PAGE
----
Ambiguous times are no time for ambiguous leadership
August 5, 2020
With so many employees working remotely, leaders must take extra care to ensure their communications leave no room for misinterpretation.
In a previous job, I worked for a manager who was terrific in almost all the ways you’d want a leader to be terrific — she was smart, straightforward, consistent, ambitious for great work. But she did have a small email tic that would occasionally give me pause. If I had to be out of the office, I would send her a note the night before. Her response was always the same: “Fine.”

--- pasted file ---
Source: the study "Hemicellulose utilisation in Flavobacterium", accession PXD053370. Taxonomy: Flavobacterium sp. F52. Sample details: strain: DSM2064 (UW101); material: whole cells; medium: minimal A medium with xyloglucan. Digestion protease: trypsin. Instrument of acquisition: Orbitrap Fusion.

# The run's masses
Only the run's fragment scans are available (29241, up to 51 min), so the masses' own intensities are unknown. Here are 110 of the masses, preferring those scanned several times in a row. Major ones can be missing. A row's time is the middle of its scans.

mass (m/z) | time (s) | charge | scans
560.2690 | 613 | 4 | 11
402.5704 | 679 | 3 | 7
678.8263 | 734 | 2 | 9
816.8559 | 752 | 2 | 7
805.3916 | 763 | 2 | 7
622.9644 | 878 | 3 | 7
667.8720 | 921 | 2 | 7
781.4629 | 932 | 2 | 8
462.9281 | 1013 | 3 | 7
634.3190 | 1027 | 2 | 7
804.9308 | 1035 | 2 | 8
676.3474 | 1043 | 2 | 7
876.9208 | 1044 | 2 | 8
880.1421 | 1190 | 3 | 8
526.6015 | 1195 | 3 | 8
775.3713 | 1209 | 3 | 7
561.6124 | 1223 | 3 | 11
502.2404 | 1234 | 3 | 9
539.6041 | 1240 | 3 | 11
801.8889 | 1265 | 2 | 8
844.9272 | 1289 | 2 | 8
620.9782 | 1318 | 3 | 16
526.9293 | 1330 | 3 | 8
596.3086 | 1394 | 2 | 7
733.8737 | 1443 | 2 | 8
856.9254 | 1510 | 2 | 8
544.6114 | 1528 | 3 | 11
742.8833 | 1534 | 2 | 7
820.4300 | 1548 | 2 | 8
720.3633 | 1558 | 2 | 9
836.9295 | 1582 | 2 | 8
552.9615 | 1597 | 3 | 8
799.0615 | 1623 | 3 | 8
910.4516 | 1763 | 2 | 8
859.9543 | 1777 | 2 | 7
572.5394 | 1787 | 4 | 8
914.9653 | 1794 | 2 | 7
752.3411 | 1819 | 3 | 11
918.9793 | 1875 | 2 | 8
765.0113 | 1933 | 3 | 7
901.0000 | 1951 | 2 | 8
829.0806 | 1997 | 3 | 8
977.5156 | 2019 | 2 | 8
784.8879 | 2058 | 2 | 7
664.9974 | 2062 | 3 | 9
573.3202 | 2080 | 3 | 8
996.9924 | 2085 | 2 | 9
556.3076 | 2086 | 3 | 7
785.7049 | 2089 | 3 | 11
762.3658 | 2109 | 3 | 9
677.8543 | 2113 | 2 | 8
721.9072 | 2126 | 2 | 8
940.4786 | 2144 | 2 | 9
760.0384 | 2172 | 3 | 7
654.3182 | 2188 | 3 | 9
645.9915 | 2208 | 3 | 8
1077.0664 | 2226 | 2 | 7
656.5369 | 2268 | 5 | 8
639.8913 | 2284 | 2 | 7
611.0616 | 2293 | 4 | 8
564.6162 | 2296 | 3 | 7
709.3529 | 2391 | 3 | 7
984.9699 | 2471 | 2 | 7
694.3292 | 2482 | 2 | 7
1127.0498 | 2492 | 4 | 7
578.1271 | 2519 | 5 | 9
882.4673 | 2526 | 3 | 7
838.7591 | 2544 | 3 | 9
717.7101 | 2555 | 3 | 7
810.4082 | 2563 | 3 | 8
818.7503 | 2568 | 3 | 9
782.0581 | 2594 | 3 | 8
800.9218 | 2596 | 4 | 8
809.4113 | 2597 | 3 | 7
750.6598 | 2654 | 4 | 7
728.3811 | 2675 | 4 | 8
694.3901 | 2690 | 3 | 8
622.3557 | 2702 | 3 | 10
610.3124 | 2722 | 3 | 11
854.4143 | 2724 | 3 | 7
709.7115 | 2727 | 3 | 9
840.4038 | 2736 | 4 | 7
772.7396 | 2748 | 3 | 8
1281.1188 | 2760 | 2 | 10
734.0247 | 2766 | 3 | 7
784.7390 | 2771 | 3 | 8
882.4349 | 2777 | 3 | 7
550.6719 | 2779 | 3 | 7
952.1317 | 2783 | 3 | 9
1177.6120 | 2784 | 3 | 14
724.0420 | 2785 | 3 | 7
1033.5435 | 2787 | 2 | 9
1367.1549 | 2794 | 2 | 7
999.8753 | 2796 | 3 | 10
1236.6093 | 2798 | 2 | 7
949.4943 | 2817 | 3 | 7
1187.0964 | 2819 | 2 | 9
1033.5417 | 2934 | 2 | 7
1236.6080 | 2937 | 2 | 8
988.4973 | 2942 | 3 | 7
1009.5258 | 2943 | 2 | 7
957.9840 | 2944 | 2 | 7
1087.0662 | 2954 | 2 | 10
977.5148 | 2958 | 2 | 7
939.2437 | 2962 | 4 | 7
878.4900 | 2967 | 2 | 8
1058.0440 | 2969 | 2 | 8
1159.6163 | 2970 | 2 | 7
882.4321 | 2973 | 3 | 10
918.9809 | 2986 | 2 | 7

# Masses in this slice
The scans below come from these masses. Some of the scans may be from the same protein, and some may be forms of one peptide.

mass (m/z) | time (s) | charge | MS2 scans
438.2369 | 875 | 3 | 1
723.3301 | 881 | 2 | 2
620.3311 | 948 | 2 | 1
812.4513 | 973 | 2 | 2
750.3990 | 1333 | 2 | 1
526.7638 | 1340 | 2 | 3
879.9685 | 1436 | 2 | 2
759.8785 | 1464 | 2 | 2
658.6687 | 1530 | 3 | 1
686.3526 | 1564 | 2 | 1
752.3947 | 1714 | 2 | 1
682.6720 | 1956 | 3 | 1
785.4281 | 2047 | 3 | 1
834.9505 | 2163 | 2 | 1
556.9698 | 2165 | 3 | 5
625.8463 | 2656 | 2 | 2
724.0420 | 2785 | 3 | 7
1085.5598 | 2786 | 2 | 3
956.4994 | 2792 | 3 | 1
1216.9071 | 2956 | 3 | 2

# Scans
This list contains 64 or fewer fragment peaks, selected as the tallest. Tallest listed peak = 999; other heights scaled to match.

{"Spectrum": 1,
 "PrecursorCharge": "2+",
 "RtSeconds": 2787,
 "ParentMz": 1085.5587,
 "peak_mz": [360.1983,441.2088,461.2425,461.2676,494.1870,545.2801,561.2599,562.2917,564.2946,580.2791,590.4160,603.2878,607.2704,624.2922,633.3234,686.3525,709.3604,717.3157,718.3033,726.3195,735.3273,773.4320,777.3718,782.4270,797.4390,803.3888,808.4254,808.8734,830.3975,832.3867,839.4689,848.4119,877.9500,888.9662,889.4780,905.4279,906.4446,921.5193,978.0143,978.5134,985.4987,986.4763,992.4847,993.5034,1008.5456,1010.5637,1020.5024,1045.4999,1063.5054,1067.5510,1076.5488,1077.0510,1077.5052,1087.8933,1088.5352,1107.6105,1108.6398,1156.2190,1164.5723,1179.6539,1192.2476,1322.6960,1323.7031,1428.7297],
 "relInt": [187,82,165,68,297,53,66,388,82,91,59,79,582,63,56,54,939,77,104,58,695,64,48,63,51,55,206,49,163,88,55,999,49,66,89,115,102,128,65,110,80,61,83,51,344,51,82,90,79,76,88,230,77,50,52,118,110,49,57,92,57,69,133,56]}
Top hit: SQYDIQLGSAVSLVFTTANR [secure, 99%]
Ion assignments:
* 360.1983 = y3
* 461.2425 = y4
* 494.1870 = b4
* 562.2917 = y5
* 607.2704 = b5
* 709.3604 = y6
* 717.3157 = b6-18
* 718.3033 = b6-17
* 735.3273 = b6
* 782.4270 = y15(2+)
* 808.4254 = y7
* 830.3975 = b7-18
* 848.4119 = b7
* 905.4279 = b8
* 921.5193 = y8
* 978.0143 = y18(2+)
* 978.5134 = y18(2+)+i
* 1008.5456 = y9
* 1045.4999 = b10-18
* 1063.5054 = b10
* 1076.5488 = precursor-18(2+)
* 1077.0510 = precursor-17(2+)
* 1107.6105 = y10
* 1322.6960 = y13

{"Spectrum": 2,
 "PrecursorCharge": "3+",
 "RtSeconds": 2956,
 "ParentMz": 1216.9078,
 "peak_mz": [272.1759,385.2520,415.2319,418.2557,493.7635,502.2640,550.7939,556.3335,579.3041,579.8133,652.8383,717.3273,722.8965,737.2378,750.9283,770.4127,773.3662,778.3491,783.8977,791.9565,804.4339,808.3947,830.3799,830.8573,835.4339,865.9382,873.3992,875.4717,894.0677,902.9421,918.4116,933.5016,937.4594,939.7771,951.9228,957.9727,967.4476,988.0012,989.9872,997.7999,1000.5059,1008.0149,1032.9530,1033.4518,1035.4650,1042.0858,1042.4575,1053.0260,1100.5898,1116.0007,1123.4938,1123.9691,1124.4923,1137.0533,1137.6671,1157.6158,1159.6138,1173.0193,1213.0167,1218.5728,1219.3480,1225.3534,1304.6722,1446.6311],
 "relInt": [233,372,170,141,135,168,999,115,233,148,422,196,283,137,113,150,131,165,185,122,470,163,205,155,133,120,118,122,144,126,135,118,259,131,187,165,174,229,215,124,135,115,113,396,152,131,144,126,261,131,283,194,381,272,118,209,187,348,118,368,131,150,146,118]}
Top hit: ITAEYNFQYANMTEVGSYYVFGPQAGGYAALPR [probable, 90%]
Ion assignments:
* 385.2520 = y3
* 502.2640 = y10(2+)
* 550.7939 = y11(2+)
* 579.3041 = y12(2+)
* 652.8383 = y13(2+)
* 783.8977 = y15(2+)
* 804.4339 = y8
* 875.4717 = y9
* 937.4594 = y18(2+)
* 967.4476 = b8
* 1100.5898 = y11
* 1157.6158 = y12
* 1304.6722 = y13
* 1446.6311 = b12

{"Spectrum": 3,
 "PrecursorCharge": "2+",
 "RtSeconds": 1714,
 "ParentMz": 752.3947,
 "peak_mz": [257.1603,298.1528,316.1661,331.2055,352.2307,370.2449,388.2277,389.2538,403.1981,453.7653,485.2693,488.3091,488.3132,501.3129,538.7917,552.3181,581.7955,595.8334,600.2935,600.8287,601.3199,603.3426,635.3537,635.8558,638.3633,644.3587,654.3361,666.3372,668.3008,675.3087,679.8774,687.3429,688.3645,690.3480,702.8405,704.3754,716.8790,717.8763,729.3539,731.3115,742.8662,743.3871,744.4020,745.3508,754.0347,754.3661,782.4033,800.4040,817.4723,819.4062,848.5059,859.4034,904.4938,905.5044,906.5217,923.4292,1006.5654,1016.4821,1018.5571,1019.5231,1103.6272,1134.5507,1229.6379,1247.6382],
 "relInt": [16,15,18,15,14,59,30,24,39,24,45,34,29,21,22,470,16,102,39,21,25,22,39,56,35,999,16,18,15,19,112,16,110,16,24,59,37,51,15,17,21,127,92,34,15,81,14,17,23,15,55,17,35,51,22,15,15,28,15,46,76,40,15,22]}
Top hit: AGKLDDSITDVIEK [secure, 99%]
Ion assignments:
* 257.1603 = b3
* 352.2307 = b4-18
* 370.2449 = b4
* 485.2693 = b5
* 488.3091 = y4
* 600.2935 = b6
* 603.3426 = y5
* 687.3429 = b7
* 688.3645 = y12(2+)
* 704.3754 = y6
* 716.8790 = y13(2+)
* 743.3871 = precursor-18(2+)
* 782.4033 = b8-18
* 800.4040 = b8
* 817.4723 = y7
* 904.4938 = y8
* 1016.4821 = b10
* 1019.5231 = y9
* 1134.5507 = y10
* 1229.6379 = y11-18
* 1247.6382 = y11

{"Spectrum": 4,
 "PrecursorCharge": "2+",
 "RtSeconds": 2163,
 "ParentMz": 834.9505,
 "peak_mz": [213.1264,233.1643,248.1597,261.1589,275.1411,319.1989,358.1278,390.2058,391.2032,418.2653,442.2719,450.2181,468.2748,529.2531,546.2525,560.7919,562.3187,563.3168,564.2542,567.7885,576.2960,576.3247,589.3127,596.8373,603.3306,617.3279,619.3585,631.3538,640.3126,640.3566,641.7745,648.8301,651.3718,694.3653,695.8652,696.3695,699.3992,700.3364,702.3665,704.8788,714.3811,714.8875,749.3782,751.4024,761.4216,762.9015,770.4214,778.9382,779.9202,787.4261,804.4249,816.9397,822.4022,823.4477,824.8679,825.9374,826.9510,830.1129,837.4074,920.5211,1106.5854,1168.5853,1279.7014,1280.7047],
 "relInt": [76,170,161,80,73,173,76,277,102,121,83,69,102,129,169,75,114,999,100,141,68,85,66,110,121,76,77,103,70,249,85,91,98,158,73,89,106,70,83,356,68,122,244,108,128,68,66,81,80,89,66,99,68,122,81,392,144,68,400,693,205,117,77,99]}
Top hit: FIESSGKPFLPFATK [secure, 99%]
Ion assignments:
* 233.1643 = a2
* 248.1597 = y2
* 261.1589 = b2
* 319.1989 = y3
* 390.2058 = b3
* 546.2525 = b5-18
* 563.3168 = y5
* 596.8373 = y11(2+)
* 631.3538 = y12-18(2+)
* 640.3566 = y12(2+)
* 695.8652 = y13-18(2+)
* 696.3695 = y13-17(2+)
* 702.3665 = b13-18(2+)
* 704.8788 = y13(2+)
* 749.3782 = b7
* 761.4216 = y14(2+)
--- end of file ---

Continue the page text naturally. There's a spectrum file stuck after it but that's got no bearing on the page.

That simple word, so clear in conversation, becomes more complicated in an email, in which there is no context or signal of tone. Did she mean fine as in, “Sure, no problem”? Or was it more of a, “Well (sigh), okay”? I’m fairly confident it was the former, but I was never 100 percent certain.
I’ve been thinking about those small moments of uncertain communication lately, as the COVID-19 crisis has prompted countless companies to shut their office doors and rethink whether staff need to be in those offices as much as before the pandemic, or even at all.
The ExCo Group’s Adam Bryant wrote this article for his column in Strategy + Business. It was originally published here.